He says something soft that eases the grimace on John's face, and I feel an almost painful uprush of love for him. He can still find the right things to say. Don't get me wrong, I'm not an inarticulate man, and I believe that some things *should* be hard to say. I distrust glibness. But he gets at the heart of things in a way no one else seems to do.

His arm tightens around my waist, and I move closer, rest my hand on the back of his neck. I want this to be over. I want go home and strip this damn funeral suit right off him.

It shocked me at first, the strange aphrodisiac of funerals. When Pendrell died, I took it pretty hard - I had always known that there was danger and corruption around me, but to have the war come right inside the walls of the Bureau made me *feel* it in a whole new way. I remember staring at his coffin as it was lowered into the ground, and then ... the next thing I knew we were home, and I was pushing Mulder up against the wall before the door was even shut, yanking his tie down and his shirt open in one rough gesture. It was only when I saw the program from the service still crumpled in my hand that I realized what I was doing, and I pulled away from him in a sudden spasm of self-disgust.

Gentle hands pulled me back, turned me to look at him. "It's all right, Walter," he said. "I think we both need to prove we're still alive." And prove it we did, in several sweet and urgent ways.

So many funerals. It was a funeral that brought us together in the first place - Max's funeral. I was a little embarrassed to be there at all, still half-blind to what we were really up against, and I stood nervously at the back, watching. Mulder went up to the coffin and touched it wordlessly, and there was such feeling, such sorrow and anger and regret in that simple touch that I -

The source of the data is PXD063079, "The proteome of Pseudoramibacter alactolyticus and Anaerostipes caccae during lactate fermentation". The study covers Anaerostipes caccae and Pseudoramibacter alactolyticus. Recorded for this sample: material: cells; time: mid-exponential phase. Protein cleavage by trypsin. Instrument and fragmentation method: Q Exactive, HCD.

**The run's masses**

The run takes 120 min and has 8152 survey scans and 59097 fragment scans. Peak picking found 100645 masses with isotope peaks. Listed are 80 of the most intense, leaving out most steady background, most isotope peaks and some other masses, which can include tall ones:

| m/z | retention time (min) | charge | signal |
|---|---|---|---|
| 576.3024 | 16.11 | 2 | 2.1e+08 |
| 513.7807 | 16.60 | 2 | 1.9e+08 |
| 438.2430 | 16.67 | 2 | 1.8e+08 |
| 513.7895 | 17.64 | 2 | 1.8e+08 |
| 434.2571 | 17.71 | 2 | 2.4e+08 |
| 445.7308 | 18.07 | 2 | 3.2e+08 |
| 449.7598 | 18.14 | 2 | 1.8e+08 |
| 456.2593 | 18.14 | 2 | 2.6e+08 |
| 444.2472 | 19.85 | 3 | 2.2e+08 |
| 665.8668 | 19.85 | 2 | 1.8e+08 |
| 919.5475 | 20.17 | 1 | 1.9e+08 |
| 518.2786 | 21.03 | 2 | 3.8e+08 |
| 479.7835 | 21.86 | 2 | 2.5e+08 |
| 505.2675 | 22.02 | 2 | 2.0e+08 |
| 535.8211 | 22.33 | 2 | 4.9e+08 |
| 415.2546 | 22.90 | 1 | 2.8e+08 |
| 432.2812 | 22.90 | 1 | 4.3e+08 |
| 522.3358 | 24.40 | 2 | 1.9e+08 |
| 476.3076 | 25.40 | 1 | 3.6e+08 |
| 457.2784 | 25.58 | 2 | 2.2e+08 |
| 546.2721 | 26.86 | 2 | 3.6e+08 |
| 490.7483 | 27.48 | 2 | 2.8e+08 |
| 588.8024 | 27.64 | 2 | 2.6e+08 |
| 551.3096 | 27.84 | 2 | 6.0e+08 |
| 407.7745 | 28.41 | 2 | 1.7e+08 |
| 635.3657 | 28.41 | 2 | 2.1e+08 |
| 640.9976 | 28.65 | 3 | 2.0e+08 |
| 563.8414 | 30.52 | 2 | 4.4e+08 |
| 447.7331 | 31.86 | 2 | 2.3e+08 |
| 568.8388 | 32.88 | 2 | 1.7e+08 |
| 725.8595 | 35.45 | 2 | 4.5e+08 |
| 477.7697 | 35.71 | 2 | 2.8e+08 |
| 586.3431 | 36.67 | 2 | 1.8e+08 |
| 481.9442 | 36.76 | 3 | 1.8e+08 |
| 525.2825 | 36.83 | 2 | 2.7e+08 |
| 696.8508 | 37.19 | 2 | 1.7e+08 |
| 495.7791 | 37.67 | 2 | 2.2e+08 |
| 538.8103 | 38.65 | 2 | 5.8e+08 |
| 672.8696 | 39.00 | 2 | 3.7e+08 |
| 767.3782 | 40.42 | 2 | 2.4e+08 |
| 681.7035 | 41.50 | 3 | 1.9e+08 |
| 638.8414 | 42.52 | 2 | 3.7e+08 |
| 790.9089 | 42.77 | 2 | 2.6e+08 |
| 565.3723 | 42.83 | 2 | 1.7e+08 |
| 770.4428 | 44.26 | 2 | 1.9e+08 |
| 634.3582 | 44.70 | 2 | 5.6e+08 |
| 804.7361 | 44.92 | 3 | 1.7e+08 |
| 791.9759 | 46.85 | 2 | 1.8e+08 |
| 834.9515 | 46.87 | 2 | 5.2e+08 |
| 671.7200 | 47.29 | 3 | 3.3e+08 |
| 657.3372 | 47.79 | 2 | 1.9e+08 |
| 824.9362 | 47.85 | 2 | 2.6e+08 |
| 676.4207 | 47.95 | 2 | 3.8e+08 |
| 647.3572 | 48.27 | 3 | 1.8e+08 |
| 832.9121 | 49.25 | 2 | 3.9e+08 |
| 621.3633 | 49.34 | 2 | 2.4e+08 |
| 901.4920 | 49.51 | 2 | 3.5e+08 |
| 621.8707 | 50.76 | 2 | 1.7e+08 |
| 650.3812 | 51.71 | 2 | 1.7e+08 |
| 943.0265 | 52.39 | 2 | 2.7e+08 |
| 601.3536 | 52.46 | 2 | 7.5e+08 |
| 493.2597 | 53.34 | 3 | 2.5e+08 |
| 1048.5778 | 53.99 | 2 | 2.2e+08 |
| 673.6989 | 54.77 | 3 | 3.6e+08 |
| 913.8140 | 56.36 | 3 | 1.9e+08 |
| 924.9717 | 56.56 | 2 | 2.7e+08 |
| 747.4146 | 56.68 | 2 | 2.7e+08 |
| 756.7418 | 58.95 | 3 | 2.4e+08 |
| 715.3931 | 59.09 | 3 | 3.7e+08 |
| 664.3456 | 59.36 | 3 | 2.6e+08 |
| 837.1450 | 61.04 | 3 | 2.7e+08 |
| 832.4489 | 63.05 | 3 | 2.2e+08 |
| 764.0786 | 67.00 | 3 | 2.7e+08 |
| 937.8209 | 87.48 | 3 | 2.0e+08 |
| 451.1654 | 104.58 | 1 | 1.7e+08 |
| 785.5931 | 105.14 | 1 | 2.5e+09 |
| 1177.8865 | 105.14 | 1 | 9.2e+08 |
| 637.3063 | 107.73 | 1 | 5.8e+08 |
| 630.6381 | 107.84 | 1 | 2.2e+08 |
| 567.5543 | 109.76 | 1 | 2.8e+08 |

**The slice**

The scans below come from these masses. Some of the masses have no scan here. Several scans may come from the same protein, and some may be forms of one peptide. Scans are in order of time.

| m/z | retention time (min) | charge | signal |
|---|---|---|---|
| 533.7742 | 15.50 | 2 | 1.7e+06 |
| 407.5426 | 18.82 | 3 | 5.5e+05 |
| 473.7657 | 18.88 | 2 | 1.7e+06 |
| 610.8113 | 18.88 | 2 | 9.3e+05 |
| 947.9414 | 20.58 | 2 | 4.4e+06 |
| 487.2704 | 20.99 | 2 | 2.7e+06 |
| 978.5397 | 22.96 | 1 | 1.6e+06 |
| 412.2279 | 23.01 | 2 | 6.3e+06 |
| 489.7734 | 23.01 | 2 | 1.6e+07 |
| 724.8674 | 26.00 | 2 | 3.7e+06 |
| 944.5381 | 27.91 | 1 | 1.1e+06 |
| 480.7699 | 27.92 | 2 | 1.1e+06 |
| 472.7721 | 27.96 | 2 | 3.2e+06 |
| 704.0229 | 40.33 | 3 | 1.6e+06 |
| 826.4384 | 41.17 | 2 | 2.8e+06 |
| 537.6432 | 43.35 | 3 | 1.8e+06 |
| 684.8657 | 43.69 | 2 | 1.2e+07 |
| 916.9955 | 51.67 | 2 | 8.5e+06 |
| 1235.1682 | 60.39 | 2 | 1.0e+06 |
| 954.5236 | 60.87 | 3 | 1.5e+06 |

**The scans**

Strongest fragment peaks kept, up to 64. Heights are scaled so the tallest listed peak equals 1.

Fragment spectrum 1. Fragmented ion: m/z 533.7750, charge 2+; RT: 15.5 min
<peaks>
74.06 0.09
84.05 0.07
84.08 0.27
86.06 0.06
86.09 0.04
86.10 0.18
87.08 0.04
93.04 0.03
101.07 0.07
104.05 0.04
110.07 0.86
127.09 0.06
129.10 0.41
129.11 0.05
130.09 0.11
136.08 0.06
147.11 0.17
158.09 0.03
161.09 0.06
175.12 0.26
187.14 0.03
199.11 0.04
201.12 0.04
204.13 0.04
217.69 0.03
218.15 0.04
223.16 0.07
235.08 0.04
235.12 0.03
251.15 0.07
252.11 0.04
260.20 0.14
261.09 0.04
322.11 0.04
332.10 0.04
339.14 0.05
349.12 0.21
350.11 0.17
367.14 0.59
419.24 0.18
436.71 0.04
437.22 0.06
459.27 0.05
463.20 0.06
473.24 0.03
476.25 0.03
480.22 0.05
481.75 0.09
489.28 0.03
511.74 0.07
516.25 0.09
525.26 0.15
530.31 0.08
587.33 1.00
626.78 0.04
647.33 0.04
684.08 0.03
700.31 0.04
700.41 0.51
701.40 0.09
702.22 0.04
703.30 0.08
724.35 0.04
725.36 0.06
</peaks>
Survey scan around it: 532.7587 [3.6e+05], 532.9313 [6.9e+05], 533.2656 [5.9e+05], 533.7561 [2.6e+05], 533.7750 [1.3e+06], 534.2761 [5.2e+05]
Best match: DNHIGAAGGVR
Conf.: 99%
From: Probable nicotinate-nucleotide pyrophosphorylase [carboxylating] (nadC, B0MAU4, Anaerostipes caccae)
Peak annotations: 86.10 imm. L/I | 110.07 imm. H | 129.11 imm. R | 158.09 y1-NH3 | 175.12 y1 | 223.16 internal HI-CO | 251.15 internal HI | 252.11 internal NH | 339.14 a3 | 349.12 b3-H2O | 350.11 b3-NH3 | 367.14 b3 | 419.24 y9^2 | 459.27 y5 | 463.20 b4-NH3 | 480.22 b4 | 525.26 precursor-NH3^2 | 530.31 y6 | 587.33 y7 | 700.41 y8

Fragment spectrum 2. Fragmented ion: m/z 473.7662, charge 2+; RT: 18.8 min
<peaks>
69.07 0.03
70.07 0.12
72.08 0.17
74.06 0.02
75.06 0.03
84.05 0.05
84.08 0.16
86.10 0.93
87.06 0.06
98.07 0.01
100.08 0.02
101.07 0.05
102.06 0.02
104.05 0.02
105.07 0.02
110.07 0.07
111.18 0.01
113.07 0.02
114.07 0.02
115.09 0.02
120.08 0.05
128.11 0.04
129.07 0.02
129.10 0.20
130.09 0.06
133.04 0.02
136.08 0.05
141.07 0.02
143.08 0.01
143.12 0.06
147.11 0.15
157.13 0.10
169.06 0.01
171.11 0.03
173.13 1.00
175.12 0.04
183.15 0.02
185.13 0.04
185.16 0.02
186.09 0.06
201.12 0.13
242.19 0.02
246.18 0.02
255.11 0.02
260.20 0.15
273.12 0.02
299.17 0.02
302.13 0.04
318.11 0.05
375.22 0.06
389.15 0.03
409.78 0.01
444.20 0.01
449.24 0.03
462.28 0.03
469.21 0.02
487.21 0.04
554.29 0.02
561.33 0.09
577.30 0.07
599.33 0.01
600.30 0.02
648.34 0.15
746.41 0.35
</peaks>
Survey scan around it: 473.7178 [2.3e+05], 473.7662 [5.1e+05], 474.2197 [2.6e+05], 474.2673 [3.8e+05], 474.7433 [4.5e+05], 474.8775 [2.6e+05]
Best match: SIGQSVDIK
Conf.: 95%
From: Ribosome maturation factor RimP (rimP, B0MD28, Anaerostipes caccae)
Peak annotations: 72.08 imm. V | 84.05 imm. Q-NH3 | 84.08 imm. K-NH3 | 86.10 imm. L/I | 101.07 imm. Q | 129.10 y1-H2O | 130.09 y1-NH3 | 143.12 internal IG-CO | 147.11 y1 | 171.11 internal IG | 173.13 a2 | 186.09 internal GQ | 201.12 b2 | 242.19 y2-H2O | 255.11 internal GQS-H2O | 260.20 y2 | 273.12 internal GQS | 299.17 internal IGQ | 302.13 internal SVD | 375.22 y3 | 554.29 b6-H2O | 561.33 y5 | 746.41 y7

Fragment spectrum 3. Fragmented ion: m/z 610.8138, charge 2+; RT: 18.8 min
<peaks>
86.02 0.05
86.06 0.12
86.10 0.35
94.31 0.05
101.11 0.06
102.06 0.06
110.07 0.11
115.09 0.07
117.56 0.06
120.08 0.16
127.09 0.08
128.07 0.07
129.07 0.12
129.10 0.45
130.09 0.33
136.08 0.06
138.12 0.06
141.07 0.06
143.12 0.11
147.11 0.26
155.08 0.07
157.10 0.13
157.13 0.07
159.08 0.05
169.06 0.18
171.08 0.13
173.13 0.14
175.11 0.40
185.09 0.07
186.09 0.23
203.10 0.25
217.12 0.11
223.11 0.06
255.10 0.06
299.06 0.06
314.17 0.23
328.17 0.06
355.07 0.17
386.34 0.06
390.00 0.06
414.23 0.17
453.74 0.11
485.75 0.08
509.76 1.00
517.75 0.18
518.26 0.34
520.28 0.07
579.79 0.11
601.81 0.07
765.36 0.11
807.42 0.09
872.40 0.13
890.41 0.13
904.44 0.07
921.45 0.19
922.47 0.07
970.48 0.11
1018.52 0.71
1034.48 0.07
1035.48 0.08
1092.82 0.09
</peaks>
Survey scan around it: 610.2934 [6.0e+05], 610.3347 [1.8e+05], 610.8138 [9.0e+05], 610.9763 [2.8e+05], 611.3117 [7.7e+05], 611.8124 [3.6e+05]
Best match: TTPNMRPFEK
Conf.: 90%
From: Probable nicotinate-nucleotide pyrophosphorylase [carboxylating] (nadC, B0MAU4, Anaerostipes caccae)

Well, to be honest, I froze, and forced the thought to the back of my mind, along with all the other thoughts I had forbidden myself over the years. But when he came up to me after the service and said "I could really use a drink - how about you, sir?" I didn't say no.

And it was more than one drink, that night, as he told me the truth about how Max died. And then it was more than one night, as he told me the other truths he had discovered, the consortium and their plans.

And then one night he told me a certain truth about myself, something even *I* had only just begun to admit. And that night I learned the touch of those strong expressive hands on my skin, the taste of his mouth beneath mine. I would never have imagined...

That was years ago now. There was so much intensity in us then, so much love and anger and *urgency*, such drive to fix everything *now*. We did what we could. Are, still, doing what we can. But you can't keep up that pace. Those of us left just keep getting older.

I love him more than anything, and somehow, in the middle of so much death, we've built a life for ourselves. I suppose that's something to be proud of. But at moments like this it all feels so fragile. And at night, I worry. That he will die first. And, more frightening, that I will feel nothing, just this same dull ache. That my grief has all been spent in our years of loss, and that I'll be robbed of that last dignity, the ability to mourn him and the life we've managed to have together.